You are using an older browser version. Please use a supported version for the best MSN experience.

Lockdown Dads: The Stories Of Five Men Becoming Parents During The Coronavirus Pandemic

Grazia logo Grazia 28/05/2020 Grazia Contributor
© Getty Images

There’s, quite rightly, been a lot of focus on what the pandemic means for pregnant and birthing mums, but what’s it like for dads?

As a dad of two and an obstetric doctor working on the frontline of the coronavirus pandemic, Dr Will Dooley says the impact on new dads and partners has sometimes been overlooked.

He explains: 'Since the start of the lockdown we’ve been doing everything in our power to support pregnant women through these unprecedented times. But the impact on dads and partners has also been immense. Faced with the possibility of missing the birth of their child if they have symptoms of coronavirus, or losing out on the precious early days with their new baby whilst visiting is restricted, there has definitely been a psychological toll.'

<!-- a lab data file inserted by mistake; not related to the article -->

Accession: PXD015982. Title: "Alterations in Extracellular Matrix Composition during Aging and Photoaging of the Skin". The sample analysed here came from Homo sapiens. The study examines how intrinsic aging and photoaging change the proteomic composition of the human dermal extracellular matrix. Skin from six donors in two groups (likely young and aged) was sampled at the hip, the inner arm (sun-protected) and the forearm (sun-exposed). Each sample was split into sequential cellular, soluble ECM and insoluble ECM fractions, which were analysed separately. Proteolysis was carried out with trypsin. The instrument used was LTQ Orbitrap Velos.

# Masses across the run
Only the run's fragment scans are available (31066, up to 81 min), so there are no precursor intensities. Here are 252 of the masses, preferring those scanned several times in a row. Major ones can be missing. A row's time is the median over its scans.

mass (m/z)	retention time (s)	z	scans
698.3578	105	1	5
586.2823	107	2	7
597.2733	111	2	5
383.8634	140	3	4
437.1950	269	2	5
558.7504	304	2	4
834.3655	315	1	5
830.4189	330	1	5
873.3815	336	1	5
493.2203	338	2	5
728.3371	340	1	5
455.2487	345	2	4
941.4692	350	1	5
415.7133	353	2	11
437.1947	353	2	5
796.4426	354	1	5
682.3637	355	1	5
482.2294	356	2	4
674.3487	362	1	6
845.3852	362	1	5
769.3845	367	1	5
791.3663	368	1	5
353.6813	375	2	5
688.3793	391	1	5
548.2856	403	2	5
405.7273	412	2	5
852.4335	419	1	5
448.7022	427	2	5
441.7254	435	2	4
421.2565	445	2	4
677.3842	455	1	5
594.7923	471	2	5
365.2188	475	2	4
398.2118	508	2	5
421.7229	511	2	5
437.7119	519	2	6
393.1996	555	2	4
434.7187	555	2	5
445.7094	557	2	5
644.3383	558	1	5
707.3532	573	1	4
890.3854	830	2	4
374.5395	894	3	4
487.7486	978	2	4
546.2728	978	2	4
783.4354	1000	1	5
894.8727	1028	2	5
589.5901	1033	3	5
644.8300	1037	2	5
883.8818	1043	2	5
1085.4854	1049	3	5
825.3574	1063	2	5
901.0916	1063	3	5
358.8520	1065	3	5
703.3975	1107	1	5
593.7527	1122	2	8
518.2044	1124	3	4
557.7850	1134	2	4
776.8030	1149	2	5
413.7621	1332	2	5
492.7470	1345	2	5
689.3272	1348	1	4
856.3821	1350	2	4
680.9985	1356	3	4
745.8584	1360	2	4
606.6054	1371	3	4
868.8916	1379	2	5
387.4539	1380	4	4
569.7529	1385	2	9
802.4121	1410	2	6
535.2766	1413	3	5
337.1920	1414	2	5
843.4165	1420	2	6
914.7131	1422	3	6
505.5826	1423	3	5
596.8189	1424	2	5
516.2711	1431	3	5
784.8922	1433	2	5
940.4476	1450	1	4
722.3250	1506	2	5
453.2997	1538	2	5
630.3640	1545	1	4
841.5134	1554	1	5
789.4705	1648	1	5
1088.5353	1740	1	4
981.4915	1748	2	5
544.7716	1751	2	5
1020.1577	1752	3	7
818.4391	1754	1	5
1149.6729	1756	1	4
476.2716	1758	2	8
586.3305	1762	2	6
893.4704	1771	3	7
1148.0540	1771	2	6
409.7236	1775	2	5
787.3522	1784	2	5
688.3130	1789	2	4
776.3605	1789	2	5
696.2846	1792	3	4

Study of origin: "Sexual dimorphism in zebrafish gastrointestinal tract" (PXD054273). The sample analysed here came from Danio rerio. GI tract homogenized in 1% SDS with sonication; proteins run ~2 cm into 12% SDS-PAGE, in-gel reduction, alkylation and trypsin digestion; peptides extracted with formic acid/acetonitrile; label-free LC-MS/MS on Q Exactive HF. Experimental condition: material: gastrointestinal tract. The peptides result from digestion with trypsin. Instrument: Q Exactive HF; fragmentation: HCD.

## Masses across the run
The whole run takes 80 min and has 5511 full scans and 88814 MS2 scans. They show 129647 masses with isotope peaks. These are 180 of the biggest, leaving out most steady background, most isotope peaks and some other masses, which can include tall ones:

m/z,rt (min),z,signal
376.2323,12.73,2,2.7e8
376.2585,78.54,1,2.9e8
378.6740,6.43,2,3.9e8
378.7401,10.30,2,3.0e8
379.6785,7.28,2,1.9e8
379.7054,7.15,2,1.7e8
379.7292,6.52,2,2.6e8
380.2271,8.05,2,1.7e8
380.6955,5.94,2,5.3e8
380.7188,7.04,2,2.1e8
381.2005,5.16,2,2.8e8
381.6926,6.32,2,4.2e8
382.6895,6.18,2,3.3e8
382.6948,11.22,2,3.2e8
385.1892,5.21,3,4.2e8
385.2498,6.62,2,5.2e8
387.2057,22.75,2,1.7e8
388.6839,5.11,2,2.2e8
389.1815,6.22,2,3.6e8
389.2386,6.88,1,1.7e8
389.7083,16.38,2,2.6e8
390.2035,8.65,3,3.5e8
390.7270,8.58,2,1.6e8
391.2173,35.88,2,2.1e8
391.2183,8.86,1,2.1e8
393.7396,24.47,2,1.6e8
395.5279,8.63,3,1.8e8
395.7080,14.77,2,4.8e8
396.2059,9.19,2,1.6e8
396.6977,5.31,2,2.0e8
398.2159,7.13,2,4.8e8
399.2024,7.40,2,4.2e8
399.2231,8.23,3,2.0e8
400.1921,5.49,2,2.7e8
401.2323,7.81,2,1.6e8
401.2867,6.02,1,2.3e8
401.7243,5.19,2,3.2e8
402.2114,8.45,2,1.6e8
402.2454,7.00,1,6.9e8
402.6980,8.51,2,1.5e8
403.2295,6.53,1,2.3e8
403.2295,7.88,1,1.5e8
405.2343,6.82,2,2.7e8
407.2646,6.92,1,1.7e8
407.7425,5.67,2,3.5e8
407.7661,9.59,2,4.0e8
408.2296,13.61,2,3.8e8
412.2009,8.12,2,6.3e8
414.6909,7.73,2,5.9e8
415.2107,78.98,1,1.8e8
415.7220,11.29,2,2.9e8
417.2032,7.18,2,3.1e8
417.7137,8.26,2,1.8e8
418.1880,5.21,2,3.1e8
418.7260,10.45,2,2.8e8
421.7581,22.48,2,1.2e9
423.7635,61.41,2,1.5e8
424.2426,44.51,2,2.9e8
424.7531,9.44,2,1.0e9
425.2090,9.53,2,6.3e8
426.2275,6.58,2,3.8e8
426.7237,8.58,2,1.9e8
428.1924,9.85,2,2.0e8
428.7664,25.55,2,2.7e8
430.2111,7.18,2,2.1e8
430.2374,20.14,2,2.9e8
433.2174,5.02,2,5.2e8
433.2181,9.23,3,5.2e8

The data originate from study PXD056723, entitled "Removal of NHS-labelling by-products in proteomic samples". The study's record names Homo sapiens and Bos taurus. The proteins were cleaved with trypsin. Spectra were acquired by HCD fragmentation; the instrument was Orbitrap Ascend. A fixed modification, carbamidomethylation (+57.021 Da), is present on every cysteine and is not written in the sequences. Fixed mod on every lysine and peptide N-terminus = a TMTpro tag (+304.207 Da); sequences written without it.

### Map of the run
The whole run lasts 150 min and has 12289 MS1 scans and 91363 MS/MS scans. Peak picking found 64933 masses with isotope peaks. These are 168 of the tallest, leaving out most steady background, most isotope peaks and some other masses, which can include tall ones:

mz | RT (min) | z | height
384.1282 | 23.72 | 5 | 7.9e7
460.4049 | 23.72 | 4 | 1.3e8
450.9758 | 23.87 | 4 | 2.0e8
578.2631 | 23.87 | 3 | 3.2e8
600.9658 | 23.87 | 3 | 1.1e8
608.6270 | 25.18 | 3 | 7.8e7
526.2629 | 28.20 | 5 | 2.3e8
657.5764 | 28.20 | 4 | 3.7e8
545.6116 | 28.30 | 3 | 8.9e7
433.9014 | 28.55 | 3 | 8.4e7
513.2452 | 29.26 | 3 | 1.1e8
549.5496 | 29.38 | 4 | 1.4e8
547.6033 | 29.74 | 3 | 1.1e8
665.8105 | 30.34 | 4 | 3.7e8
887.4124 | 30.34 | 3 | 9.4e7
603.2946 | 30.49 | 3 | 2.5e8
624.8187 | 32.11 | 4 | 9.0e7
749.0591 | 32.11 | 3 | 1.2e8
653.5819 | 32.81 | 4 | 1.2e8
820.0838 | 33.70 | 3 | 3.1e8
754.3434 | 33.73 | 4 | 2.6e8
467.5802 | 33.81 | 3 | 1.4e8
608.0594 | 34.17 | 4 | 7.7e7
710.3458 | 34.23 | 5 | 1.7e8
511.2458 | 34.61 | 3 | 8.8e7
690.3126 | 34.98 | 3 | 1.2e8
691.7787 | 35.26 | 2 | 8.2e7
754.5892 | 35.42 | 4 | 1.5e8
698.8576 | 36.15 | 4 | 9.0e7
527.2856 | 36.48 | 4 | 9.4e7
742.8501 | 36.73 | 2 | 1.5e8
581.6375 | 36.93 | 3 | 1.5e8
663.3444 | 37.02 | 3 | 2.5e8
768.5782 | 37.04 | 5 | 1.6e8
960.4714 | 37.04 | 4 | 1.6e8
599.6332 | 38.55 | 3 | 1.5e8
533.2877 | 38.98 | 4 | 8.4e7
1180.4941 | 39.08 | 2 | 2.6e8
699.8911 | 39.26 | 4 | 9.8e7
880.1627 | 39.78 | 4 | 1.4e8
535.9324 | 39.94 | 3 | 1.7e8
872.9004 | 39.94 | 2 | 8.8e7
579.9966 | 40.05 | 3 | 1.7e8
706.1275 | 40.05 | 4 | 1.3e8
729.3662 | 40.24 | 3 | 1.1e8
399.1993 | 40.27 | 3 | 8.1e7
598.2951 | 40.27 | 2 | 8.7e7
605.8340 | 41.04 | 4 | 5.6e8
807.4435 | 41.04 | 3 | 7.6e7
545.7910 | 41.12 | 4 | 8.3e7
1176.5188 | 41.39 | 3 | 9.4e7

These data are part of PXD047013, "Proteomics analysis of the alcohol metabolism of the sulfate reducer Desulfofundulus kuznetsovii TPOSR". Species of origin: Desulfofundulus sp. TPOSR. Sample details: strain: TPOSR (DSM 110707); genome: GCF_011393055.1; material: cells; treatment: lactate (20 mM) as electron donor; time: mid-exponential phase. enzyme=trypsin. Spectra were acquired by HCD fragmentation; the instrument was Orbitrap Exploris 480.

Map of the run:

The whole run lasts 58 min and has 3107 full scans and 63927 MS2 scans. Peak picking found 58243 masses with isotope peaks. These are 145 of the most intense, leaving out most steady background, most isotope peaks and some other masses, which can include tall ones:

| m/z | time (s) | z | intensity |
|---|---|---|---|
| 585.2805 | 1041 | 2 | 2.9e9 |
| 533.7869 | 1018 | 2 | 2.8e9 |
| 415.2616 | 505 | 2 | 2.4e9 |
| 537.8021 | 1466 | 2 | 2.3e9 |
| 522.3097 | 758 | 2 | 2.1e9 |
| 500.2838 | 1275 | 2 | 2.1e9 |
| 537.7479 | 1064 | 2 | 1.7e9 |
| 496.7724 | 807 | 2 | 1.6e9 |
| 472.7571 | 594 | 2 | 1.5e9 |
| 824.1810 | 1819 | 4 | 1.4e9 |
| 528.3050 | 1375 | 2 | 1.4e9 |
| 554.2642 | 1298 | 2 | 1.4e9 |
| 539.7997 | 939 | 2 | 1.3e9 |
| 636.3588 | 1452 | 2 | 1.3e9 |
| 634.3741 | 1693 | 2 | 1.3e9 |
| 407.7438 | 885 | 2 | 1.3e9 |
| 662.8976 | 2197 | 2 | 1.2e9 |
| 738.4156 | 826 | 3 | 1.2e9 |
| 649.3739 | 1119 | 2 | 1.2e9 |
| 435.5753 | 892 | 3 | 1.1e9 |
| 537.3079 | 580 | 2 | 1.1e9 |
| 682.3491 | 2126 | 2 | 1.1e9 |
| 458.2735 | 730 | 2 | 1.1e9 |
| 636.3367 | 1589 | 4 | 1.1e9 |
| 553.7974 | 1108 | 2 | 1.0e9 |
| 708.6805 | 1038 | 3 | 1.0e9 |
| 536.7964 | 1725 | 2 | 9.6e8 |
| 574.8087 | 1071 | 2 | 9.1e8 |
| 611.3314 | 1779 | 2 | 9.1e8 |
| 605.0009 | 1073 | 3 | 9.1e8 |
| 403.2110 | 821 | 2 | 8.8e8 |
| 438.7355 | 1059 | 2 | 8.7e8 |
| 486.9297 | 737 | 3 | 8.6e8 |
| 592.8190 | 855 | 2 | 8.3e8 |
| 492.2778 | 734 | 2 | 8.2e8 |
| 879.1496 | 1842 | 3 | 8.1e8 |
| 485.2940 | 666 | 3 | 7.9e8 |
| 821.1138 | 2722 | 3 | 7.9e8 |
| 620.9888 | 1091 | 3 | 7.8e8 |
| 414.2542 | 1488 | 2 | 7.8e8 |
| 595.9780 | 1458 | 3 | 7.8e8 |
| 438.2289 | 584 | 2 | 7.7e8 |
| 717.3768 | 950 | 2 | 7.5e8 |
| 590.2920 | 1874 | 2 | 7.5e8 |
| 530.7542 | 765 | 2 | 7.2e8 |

Aside from his hospital work, Dr Dooley is the founder of Happy Parents Happy Baby antenatal classes. The classes are run by a whole team of different NHS specialists and they have now added extra sessions to support dads and partners through the challenges of having a baby during the pandemic. 

a man holding a baby: Dr Will Dooley © Dr Will Dooley Dr Will Dooley

'We want to give dads and partners the tools to cope with anything that comes their way. Whether that be preparing for times of separation from their partner or baby, or arming themselves with a whole host of practical tips to stay calm and in control, we will do everything we can to help them get through this,' he adds.